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Nearly all cities struggle with providing good quality and affordable homes for all their citizens. In some it’s become an existential challenge, fundamentally linked to the ability to continue to succeed or even survive. Our cities often have pockets of incredibly luxurious and expensive housing, beyond the reach of even those working in relatively well paid and secure jobs. It is sadly all to frequent that you can observe fellow citizens living in doorways, parks and underpasses in close proximity to these homes for the wealthy. In all measures other than geography they live lives very distant from the urban idyll. The issue of people ending up sleeping on the streets of our cities is to be found world-wide, from Osaka to Sao Paulo, from Auckland to Stockholm. The underlying reasons that lead people to living on the streets are often multi-faceted and can be linked to particular local or regional factors. Health issues, both physical and mental are more common than in the general population. Research from the UK indicates the significant role played by alcohol and drugs. There is a strong correlation in terms of individuals who have experienced some form of significant trauma. We also cannot ignore the impact of national and municipal policies. Across the globe, policies intended to reduce government expenditure have made many millions more vulnerable to becoming homeless. 

It is true that considerable resources are directed in trying to deal with this problem. I have worked alongside at least three initiatives in England or London where the objective was to end rough sleeping. National government, city level, local authority, police, health bodies and the voluntary sector all seek to reduce the number of people on the streets or mitigate related issues. A short walk through any area of central London soon shows that despite some genuinely excellent work that is happening, there is a lot more to do.

Now one positive aspect of a problem experienced by so many cities is that there are opportunities to look at what other areas have done. International comparisons in this area are fraught and challenging due to differing definitions, politics and the pure complexity of counting those without a roof over their head. The Homeless World Cup Foundation made a helpful attempt to provide a global overview, but this does appear an area ripe for some serious academic activity. However, in terms of initiatives there are some interesting projects worth examination.

Last month a headline from Irish internet publication, The Journal, carried the headline Fix it like Finland. This highlighted the success of Finland’s approach, which as the article states now means that Helsinki doesn’t have a single rough sleeper on its streets. Here is an example where the laudable ambition of eradicating rough sleeping has been achieved. So, what was this approach that succeeded where, so few others have? Step forward Housing First. The philosophy behind Housing First is simple. Rather than go through various stages such as; moving into a hostel, seeking to address health, substance use or other issues, the priority is placed on moving an individual into their own accommodation as soon as possible. Its origins are to be found in Los Angeles and New York around 1990. Its influence has spread across the world and has been adopted by politicians of all hues. Quite something when you consider its underpinning philosophy is of housing being a human right, and that its approach of removing hurdles to individuals and bringing services to them provides it own political and resourcing challenges. One of the reasons Housing First has spread is that it has a positive evidence base, although there are also a number of critiques. So, there we are, a successful, deliverable approach to a widespread and age-old problem. Except, that in some areas it doesn’t seem to have worked. The Irish story referenced above actually compares the experience of Helsinki against the much less favourable outcomes in Dublin. The fact that not all interventions work in every location should not be a surprise or automatically detract from the validity of any given approach. Initiatives likes this exist in their own local ecology. Levels of financial and political resource will vary. Support from the community (which itself can influence political support) varies. The level of substance use or mental health problems is not uniform. Nor the quality and quantity of services to respond to these challenges. Availability of suitable housing stock is difficult, or impossible, to secure in many cities.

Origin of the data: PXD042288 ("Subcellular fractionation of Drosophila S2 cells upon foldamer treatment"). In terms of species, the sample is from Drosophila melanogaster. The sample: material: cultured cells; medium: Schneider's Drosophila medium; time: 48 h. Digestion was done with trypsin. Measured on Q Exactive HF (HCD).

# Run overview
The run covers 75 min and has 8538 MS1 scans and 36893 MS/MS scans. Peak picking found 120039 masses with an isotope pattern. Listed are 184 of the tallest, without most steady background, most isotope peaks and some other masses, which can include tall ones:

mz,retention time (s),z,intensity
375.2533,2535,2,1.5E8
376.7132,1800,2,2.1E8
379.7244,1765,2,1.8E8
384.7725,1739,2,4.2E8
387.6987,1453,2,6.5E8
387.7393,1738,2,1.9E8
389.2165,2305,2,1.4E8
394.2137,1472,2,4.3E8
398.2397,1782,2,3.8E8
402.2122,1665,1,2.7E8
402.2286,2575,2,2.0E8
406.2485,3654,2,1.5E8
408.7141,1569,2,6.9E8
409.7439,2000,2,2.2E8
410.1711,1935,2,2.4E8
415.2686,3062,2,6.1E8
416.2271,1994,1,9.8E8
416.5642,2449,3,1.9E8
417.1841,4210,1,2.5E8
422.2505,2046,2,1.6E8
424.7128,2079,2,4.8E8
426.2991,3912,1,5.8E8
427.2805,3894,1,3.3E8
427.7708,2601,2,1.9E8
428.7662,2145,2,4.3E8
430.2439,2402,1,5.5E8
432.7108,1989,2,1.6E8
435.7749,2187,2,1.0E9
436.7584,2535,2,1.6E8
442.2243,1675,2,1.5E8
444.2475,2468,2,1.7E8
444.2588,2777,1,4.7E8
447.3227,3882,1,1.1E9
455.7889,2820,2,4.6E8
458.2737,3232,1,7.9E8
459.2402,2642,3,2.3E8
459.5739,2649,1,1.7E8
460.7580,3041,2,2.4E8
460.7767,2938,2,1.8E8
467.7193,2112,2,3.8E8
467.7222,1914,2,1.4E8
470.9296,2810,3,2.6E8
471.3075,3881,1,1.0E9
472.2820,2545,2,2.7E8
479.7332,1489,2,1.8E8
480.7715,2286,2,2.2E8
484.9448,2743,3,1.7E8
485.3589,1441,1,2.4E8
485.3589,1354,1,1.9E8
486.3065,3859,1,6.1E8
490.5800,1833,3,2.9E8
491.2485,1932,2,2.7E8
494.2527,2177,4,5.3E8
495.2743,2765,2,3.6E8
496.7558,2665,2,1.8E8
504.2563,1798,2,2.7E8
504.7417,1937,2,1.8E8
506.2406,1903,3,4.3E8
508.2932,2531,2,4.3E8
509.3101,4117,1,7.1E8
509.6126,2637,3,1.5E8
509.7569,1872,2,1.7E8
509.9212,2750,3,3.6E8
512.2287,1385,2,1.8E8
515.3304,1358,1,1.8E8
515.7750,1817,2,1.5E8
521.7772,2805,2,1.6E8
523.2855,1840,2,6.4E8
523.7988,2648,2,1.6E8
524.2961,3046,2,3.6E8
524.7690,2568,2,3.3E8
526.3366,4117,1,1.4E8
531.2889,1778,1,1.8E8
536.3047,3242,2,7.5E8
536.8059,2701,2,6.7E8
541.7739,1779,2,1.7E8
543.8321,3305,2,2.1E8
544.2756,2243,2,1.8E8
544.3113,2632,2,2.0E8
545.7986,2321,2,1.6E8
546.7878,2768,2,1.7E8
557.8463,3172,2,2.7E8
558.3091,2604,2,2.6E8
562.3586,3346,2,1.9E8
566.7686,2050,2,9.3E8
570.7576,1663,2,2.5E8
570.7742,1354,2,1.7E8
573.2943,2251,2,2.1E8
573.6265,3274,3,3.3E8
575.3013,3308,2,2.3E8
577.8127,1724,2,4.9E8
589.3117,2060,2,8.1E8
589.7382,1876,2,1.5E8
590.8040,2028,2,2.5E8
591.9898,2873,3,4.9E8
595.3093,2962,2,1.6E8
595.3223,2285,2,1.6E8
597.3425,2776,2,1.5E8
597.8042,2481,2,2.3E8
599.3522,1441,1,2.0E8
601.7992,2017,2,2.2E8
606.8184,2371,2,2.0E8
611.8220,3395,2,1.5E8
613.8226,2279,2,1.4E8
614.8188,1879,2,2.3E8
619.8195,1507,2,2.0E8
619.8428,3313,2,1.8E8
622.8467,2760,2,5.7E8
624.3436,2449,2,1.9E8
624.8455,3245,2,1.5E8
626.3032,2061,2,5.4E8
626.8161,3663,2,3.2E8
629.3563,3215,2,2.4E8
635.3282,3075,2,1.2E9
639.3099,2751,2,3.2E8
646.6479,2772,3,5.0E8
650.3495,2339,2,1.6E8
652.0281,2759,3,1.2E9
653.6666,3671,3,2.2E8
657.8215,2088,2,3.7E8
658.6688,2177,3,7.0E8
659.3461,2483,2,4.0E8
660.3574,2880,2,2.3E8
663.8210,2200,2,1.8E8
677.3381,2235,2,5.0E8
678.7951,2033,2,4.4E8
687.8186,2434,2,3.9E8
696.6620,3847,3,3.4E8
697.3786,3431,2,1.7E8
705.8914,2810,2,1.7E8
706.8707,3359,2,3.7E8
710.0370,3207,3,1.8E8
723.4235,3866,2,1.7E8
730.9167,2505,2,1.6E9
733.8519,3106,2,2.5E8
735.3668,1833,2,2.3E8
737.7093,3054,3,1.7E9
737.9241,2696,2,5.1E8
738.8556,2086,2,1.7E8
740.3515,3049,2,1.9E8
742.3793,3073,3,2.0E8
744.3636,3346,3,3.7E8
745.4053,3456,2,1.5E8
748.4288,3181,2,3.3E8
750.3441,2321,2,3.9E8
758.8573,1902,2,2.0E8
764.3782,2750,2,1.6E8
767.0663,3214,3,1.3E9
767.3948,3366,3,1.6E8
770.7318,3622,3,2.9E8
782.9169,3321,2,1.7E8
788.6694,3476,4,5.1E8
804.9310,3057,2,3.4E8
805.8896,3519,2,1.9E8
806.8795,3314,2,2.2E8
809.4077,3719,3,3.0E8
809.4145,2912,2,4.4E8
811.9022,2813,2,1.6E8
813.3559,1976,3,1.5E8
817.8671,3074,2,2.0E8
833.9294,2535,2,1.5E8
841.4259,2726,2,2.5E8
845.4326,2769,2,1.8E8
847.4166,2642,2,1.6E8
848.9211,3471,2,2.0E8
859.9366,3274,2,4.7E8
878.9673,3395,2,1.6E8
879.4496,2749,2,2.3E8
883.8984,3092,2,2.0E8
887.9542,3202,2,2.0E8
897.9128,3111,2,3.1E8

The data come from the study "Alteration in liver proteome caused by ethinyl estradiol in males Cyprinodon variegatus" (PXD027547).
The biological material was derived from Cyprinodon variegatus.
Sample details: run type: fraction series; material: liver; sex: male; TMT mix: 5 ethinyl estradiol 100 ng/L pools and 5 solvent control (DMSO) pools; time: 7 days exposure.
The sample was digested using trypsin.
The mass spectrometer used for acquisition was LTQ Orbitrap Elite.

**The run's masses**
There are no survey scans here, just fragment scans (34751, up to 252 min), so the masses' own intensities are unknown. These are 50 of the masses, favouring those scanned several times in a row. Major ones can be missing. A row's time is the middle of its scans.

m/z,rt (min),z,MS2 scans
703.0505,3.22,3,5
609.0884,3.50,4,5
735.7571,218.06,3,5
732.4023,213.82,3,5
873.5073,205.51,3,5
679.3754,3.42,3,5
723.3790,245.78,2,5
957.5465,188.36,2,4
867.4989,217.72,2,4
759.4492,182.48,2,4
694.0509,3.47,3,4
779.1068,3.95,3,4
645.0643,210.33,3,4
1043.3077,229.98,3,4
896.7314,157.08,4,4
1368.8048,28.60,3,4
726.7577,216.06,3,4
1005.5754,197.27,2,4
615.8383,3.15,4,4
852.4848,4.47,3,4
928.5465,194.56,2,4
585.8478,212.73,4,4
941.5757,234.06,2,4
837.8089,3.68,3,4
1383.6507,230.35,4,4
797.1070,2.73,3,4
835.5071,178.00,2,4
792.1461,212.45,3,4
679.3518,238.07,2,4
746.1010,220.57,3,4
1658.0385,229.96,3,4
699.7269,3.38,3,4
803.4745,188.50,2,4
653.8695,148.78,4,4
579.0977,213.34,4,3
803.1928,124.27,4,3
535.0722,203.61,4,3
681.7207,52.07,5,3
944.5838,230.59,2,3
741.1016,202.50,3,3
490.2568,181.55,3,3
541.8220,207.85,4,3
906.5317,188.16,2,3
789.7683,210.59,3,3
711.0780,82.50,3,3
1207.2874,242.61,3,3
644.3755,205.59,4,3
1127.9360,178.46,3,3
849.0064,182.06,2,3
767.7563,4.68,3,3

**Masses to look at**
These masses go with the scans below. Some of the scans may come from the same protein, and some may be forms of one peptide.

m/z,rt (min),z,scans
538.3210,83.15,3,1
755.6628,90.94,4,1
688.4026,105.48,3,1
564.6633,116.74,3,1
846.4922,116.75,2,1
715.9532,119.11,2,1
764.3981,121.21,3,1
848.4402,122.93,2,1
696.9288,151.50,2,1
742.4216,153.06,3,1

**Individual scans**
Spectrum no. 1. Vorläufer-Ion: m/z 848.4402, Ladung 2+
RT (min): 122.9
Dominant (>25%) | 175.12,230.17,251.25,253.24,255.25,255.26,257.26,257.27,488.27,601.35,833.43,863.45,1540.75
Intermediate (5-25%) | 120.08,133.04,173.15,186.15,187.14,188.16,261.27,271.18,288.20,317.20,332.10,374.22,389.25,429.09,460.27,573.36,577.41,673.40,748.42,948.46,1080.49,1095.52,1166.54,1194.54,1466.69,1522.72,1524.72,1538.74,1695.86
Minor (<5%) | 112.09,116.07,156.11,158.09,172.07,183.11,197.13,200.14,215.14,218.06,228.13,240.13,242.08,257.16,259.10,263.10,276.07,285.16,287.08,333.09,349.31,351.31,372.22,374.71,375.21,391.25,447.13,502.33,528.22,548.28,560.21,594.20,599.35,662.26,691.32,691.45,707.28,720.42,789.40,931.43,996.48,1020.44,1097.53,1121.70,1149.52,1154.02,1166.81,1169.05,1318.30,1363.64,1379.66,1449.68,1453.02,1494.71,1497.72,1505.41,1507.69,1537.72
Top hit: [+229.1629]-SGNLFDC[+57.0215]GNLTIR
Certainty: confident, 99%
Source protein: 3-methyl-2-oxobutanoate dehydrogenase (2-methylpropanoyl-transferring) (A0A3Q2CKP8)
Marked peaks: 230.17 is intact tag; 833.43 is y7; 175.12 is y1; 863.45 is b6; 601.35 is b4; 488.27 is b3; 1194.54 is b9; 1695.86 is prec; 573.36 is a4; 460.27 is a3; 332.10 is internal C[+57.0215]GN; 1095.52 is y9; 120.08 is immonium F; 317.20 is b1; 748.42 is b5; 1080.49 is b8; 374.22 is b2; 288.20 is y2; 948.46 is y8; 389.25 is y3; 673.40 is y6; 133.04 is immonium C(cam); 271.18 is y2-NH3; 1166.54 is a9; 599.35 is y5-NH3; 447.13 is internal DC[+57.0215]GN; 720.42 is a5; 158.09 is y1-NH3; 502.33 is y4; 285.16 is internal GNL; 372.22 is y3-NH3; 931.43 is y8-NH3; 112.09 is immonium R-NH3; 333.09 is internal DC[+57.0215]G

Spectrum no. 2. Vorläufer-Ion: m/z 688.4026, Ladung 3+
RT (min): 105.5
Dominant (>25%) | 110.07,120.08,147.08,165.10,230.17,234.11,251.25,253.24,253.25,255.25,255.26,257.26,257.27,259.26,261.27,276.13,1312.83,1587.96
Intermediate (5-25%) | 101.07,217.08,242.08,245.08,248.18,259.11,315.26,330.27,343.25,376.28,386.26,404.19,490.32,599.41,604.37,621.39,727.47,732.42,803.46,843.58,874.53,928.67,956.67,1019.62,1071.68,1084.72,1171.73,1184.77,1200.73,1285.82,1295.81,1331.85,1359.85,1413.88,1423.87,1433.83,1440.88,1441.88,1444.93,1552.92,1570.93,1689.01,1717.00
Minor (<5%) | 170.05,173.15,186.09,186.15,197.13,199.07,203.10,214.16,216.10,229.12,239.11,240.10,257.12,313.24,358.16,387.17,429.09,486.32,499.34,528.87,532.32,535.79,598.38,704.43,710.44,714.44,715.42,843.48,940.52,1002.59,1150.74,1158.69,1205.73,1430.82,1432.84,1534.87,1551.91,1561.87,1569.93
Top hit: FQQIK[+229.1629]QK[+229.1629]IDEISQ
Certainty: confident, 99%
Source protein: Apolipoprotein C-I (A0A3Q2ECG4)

So, we need to ensure that we continue to improve services to help address the needs of both rough sleepers and the broader communities in which they exist. In London we are fortunate to have a Find and Treat Service which goes out to street populations and helps tackle TB, HIV, Hepatitis B and C. Pathway, a charity, is doing great work to try and provide better outcomes across a range of health issues for those living on the streets. We need to do much more to help and support rough sleepers to engage successfully with mental health and substance use services. There are real challenges in terms of human rights of individuals and communities in terms of how assertive and challenging our outreach services can, and should, be as well as what services and support we provide for our most vulnerable citizens. These are ongoing debates. But, we should not loose sight of what has been achieved and how, in Finland and elsewhere, through the Housing First approach. Let’s not leave anyone forgotten on the desolate outskirts of our cities.